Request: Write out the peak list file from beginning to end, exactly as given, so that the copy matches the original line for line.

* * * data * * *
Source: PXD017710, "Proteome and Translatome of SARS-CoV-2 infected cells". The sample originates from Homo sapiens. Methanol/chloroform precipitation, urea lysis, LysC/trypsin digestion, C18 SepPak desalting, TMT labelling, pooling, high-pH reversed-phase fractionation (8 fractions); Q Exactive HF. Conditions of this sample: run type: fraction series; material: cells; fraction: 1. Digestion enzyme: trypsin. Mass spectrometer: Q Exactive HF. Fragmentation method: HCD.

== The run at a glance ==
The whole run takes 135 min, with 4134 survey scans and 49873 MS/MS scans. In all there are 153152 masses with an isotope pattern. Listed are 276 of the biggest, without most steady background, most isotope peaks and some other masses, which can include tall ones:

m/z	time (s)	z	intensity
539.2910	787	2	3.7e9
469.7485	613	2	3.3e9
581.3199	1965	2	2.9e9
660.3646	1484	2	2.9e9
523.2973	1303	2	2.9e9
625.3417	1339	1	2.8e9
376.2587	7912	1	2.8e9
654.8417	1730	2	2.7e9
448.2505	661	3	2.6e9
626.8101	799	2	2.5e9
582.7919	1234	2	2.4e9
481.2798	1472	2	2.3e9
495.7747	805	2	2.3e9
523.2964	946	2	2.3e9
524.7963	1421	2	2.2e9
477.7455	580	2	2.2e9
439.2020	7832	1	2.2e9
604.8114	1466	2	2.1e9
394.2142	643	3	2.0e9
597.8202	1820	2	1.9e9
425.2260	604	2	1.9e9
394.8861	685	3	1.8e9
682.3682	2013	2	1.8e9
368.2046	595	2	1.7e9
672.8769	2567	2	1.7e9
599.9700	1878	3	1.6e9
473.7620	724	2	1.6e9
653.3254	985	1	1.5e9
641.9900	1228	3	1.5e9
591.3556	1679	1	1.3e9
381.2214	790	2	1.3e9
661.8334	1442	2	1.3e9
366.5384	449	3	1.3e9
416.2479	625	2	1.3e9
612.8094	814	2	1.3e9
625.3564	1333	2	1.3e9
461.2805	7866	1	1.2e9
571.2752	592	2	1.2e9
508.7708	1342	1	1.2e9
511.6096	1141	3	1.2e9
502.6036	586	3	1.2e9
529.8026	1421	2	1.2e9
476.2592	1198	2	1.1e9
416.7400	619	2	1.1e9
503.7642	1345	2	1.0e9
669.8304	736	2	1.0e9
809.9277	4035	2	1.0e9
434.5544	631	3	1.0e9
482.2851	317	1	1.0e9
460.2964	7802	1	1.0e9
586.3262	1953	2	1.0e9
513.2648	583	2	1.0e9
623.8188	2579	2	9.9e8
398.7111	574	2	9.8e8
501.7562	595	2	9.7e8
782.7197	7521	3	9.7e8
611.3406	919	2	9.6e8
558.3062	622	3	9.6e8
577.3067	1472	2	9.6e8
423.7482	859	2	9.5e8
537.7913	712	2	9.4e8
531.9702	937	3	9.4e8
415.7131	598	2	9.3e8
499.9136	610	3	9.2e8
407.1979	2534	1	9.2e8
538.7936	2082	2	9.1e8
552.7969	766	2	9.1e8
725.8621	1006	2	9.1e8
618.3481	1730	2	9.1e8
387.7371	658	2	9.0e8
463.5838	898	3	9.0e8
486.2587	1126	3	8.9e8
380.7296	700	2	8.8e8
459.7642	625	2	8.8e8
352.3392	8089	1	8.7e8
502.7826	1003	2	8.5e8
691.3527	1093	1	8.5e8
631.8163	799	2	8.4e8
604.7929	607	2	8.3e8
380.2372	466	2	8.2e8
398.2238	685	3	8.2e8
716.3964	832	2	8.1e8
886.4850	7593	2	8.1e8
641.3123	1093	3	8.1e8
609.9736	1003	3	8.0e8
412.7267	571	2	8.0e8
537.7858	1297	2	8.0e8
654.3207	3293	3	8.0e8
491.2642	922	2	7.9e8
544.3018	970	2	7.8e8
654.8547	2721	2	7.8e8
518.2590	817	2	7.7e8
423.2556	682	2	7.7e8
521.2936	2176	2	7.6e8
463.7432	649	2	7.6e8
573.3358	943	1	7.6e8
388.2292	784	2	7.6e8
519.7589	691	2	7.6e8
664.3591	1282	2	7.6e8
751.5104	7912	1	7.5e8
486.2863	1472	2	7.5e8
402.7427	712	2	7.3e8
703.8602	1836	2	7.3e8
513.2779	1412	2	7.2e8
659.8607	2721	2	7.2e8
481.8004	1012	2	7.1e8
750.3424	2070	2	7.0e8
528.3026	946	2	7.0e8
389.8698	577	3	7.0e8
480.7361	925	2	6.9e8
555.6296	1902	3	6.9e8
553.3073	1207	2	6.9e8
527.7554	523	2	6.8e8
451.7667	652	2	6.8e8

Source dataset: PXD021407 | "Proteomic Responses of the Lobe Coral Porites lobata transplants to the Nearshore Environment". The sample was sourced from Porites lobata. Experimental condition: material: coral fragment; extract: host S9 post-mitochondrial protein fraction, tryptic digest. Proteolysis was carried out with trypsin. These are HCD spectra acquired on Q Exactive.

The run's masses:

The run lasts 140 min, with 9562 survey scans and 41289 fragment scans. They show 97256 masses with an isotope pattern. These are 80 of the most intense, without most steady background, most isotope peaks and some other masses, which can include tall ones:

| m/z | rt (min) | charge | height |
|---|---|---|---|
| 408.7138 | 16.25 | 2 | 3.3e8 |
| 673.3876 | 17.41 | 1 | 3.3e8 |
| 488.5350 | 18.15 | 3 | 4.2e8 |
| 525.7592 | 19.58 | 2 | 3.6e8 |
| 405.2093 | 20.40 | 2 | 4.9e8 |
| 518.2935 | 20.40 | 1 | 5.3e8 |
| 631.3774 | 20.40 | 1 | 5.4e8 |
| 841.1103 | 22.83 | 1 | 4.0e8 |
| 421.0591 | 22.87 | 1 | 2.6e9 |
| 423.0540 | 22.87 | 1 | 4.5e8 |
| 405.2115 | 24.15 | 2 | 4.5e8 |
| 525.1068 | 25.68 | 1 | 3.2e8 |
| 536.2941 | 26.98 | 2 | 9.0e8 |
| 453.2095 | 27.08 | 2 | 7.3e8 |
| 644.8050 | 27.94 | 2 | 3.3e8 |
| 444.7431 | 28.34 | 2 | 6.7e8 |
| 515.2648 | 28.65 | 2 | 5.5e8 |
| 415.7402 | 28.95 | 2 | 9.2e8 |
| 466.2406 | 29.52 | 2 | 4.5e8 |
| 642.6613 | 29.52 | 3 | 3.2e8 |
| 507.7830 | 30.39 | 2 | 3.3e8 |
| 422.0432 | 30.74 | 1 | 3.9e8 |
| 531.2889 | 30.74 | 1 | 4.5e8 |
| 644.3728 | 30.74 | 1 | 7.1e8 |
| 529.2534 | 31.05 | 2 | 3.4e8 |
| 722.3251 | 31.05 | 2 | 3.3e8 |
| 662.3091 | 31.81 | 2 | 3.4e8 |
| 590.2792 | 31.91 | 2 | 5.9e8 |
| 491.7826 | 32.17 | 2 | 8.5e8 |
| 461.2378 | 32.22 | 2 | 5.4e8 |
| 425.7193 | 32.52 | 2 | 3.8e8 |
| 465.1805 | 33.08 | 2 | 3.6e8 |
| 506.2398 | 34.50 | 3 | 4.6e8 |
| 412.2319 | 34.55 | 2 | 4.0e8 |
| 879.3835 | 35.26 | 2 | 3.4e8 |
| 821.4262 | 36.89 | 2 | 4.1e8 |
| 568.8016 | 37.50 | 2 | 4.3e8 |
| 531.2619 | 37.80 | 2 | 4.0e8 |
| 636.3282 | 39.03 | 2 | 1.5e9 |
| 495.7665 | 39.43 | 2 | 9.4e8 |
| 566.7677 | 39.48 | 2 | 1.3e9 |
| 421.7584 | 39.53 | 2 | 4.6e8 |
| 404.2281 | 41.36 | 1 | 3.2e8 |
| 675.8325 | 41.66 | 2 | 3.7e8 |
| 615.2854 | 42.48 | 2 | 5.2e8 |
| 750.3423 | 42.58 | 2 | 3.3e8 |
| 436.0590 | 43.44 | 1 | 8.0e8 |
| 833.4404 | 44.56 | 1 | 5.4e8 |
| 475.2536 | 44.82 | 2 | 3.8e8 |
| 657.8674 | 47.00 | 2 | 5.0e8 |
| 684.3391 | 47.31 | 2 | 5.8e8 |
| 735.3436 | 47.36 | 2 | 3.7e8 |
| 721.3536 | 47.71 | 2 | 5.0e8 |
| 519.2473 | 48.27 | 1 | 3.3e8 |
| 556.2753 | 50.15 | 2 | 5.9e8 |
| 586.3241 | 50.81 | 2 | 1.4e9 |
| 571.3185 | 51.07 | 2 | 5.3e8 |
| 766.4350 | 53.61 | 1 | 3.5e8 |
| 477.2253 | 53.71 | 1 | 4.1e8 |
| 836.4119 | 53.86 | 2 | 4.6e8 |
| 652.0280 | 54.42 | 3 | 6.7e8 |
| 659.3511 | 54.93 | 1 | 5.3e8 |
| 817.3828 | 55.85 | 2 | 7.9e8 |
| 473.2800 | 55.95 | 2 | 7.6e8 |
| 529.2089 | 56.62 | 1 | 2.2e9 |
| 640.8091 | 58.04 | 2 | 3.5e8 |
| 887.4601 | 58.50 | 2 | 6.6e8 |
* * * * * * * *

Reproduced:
Source: PXD017710, "Proteome and Translatome of SARS-CoV-2 infected cells". The sample originates from Homo sapiens. Methanol/chloroform precipitation, urea lysis, LysC/trypsin digestion, C18 SepPak desalting, TMT labelling, pooling, high-pH reversed-phase fractionation (8 fractions); Q Exactive HF. Conditions of this sample: run type: fraction series; material: cells; fraction: 1. Digestion enzyme: trypsin. Mass spectrometer: Q Exactive HF. Fragmentation method: HCD.

== The run at a glance ==
The whole run takes 135 min, with 4134 survey scans and 49873 MS/MS scans. In all there are 153152 masses with an isotope pattern. Listed are 276 of the biggest, without most steady background, most isotope peaks and some other masses, which can include tall ones:

m/z	time (s)	z	intensity
539.2910	787	2	3.7e9
469.7485	613	2	3.3e9
581.3199	1965	2	2.9e9
660.3646	1484	2	2.9e9
523.2973	1303	2	2.9e9
625.3417	1339	1	2.8e9
376.2587	7912	1	2.8e9
654.8417	1730	2	2.7e9
448.2505	661	3	2.6e9
626.8101	799	2	2.5e9
582.7919	1234	2	2.4e9
481.2798	1472	2	2.3e9
495.7747	805	2	2.3e9
523.2964	946	2	2.3e9
524.7963	1421	2	2.2e9
477.7455	580	2	2.2e9
439.2020	7832	1	2.2e9
604.8114	1466	2	2.1e9
394.2142	643	3	2.0e9
597.8202	1820	2	1.9e9
425.2260	604	2	1.9e9
394.8861	685	3	1.8e9
682.3682	2013	2	1.8e9
368.2046	595	2	1.7e9
672.8769	2567	2	1.7e9
599.9700	1878	3	1.6e9
473.7620	724	2	1.6e9
653.3254	985	1	1.5e9
641.9900	1228	3	1.5e9
591.3556	1679	1	1.3e9
381.2214	790	2	1.3e9
661.8334	1442	2	1.3e9
366.5384	449	3	1.3e9
416.2479	625	2	1.3e9
612.8094	814	2	1.3e9
625.3564	1333	2	1.3e9
461.2805	7866	1	1.2e9
571.2752	592	2	1.2e9
508.7708	1342	1	1.2e9
511.6096	1141	3	1.2e9
502.6036	586	3	1.2e9
529.8026	1421	2	1.2e9
476.2592	1198	2	1.1e9
416.7400	619	2	1.1e9
503.7642	1345	2	1.0e9
669.8304	736	2	1.0e9
809.9277	4035	2	1.0e9
434.5544	631	3	1.0e9
482.2851	317	1	1.0e9
460.2964	7802	1	1.0e9
586.3262	1953	2	1.0e9
513.2648	583	2	1.0e9
623.8188	2579	2	9.9e8
398.7111	574	2	9.8e8
501.7562	595	2	9.7e8
782.7197	7521	3	9.7e8
611.3406	919	2	9.6e8
558.3062	622	3	9.6e8
577.3067	1472	2	9.6e8
423.7482	859	2	9.5e8
537.7913	712	2	9.4e8
531.9702	937	3	9.4e8
415.7131	598	2	9.3e8
499.9136	610	3	9.2e8
407.1979	2534	1	9.2e8
538.7936	2082	2	9.1e8
552.7969	766	2	9.1e8
725.8621	1006	2	9.1e8
618.3481	1730	2	9.1e8
387.7371	658	2	9.0e8
463.5838	898	3	9.0e8
486.2587	1126	3	8.9e8
380.7296	700	2	8.8e8
459.7642	625	2	8.8e8
352.3392	8089	1	8.7e8
502.7826	1003	2	8.5e8
691.3527	1093	1	8.5e8
631.8163	799	2	8.4e8
604.7929	607	2	8.3e8
380.2372	466	2	8.2e8
398.2238	685	3	8.2e8
716.3964	832	2	8.1e8
886.4850	7593	2	8.1e8
641.3123	1093	3	8.1e8
609.9736	1003	3	8.0e8
412.7267	571	2	8.0e8
537.7858	1297	2	8.0e8
654.3207	3293	3	8.0e8
491.2642	922	2	7.9e8
544.3018	970	2	7.8e8
654.8547	2721	2	7.8e8
518.2590	817	2	7.7e8
423.2556	682	2	7.7e8
521.2936	2176	2	7.6e8
463.7432	649	2	7.6e8
573.3358	943	1	7.6e8
388.2292	784	2	7.6e8
519.7589	691	2	7.6e8
664.3591	1282	2	7.6e8
751.5104	7912	1	7.5e8
486.2863	1472	2	7.5e8
402.7427	712	2	7.3e8
703.8602	1836	2	7.3e8
513.2779	1412	2	7.2e8
659.8607	2721	2	7.2e8
481.8004	1012	2	7.1e8
750.3424	2070	2	7.0e8
528.3026	946	2	7.0e8
389.8698	577	3	7.0e8
480.7361	925	2	6.9e8
555.6296	1902	3	6.9e8
553.3073	1207	2	6.9e8
527.7554	523	2	6.8e8
451.7667	652	2	6.8e8

Source dataset: PXD021407 | "Proteomic Responses of the Lobe Coral Porites lobata transplants to the Nearshore Environment". The sample was sourced from Porites lobata. Experimental condition: material: coral fragment; extract: host S9 post-mitochondrial protein fraction, tryptic digest. Proteolysis was carried out with trypsin. These are HCD spectra acquired on Q Exactive.

The run's masses:

The run lasts 140 min, with 9562 survey scans and 41289 fragment scans. They show 97256 masses with an isotope pattern. These are 80 of the most intense, without most steady background, most isotope peaks and some other masses, which can include tall ones:

| m/z | rt (min) | charge | height |
|---|---|---|---|
| 408.7138 | 16.25 | 2 | 3.3e8 |
| 673.3876 | 17.41 | 1 | 3.3e8 |
| 488.5350 | 18.15 | 3 | 4.2e8 |
| 525.7592 | 19.58 | 2 | 3.6e8 |
| 405.2093 | 20.40 | 2 | 4.9e8 |
| 518.2935 | 20.40 | 1 | 5.3e8 |
| 631.3774 | 20.40 | 1 | 5.4e8 |
| 841.1103 | 22.83 | 1 | 4.0e8 |
| 421.0591 | 22.87 | 1 | 2.6e9 |
| 423.0540 | 22.87 | 1 | 4.5e8 |
| 405.2115 | 24.15 | 2 | 4.5e8 |
| 525.1068 | 25.68 | 1 | 3.2e8 |
| 536.2941 | 26.98 | 2 | 9.0e8 |
| 453.2095 | 27.08 | 2 | 7.3e8 |
| 644.8050 | 27.94 | 2 | 3.3e8 |
| 444.7431 | 28.34 | 2 | 6.7e8 |
| 515.2648 | 28.65 | 2 | 5.5e8 |
| 415.7402 | 28.95 | 2 | 9.2e8 |
| 466.2406 | 29.52 | 2 | 4.5e8 |
| 642.6613 | 29.52 | 3 | 3.2e8 |
| 507.7830 | 30.39 | 2 | 3.3e8 |
| 422.0432 | 30.74 | 1 | 3.9e8 |
| 531.2889 | 30.74 | 1 | 4.5e8 |
| 644.3728 | 30.74 | 1 | 7.1e8 |
| 529.2534 | 31.05 | 2 | 3.4e8 |
| 722.3251 | 31.05 | 2 | 3.3e8 |
| 662.3091 | 31.81 | 2 | 3.4e8 |
| 590.2792 | 31.91 | 2 | 5.9e8 |
| 491.7826 | 32.17 | 2 | 8.5e8 |
| 461.2378 | 32.22 | 2 | 5.4e8 |
| 425.7193 | 32.52 | 2 | 3.8e8 |
| 465.1805 | 33.08 | 2 | 3.6e8 |
| 506.2398 | 34.50 | 3 | 4.6e8 |
| 412.2319 | 34.55 | 2 | 4.0e8 |
| 879.3835 | 35.26 | 2 | 3.4e8 |
| 821.4262 | 36.89 | 2 | 4.1e8 |
| 568.8016 | 37.50 | 2 | 4.3e8 |
| 531.2619 | 37.80 | 2 | 4.0e8 |
| 636.3282 | 39.03 | 2 | 1.5e9 |
| 495.7665 | 39.43 | 2 | 9.4e8 |
| 566.7677 | 39.48 | 2 | 1.3e9 |
| 421.7584 | 39.53 | 2 | 4.6e8 |
| 404.2281 | 41.36 | 1 | 3.2e8 |
| 675.8325 | 41.66 | 2 | 3.7e8 |
| 615.2854 | 42.48 | 2 | 5.2e8 |
| 750.3423 | 42.58 | 2 | 3.3e8 |
| 436.0590 | 43.44 | 1 | 8.0e8 |
| 833.4404 | 44.56 | 1 | 5.4e8 |
| 475.2536 | 44.82 | 2 | 3.8e8 |
| 657.8674 | 47.00 | 2 | 5.0e8 |
| 684.3391 | 47.31 | 2 | 5.8e8 |
| 735.3436 | 47.36 | 2 | 3.7e8 |
| 721.3536 | 47.71 | 2 | 5.0e8 |
| 519.2473 | 48.27 | 1 | 3.3e8 |
| 556.2753 | 50.15 | 2 | 5.9e8 |
| 586.3241 | 50.81 | 2 | 1.4e9 |
| 571.3185 | 51.07 | 2 | 5.3e8 |
| 766.4350 | 53.61 | 1 | 3.5e8 |
| 477.2253 | 53.71 | 1 | 4.1e8 |
| 836.4119 | 53.86 | 2 | 4.6e8 |
| 652.0280 | 54.42 | 3 | 6.7e8 |
| 659.3511 | 54.93 | 1 | 5.3e8 |
| 817.3828 | 55.85 | 2 | 7.9e8 |
| 473.2800 | 55.95 | 2 | 7.6e8 |
| 529.2089 | 56.62 | 1 | 2.2e9 |
| 640.8091 | 58.04 | 2 | 3.5e8 |
| 887.4601 | 58.50 | 2 | 6.6e8 |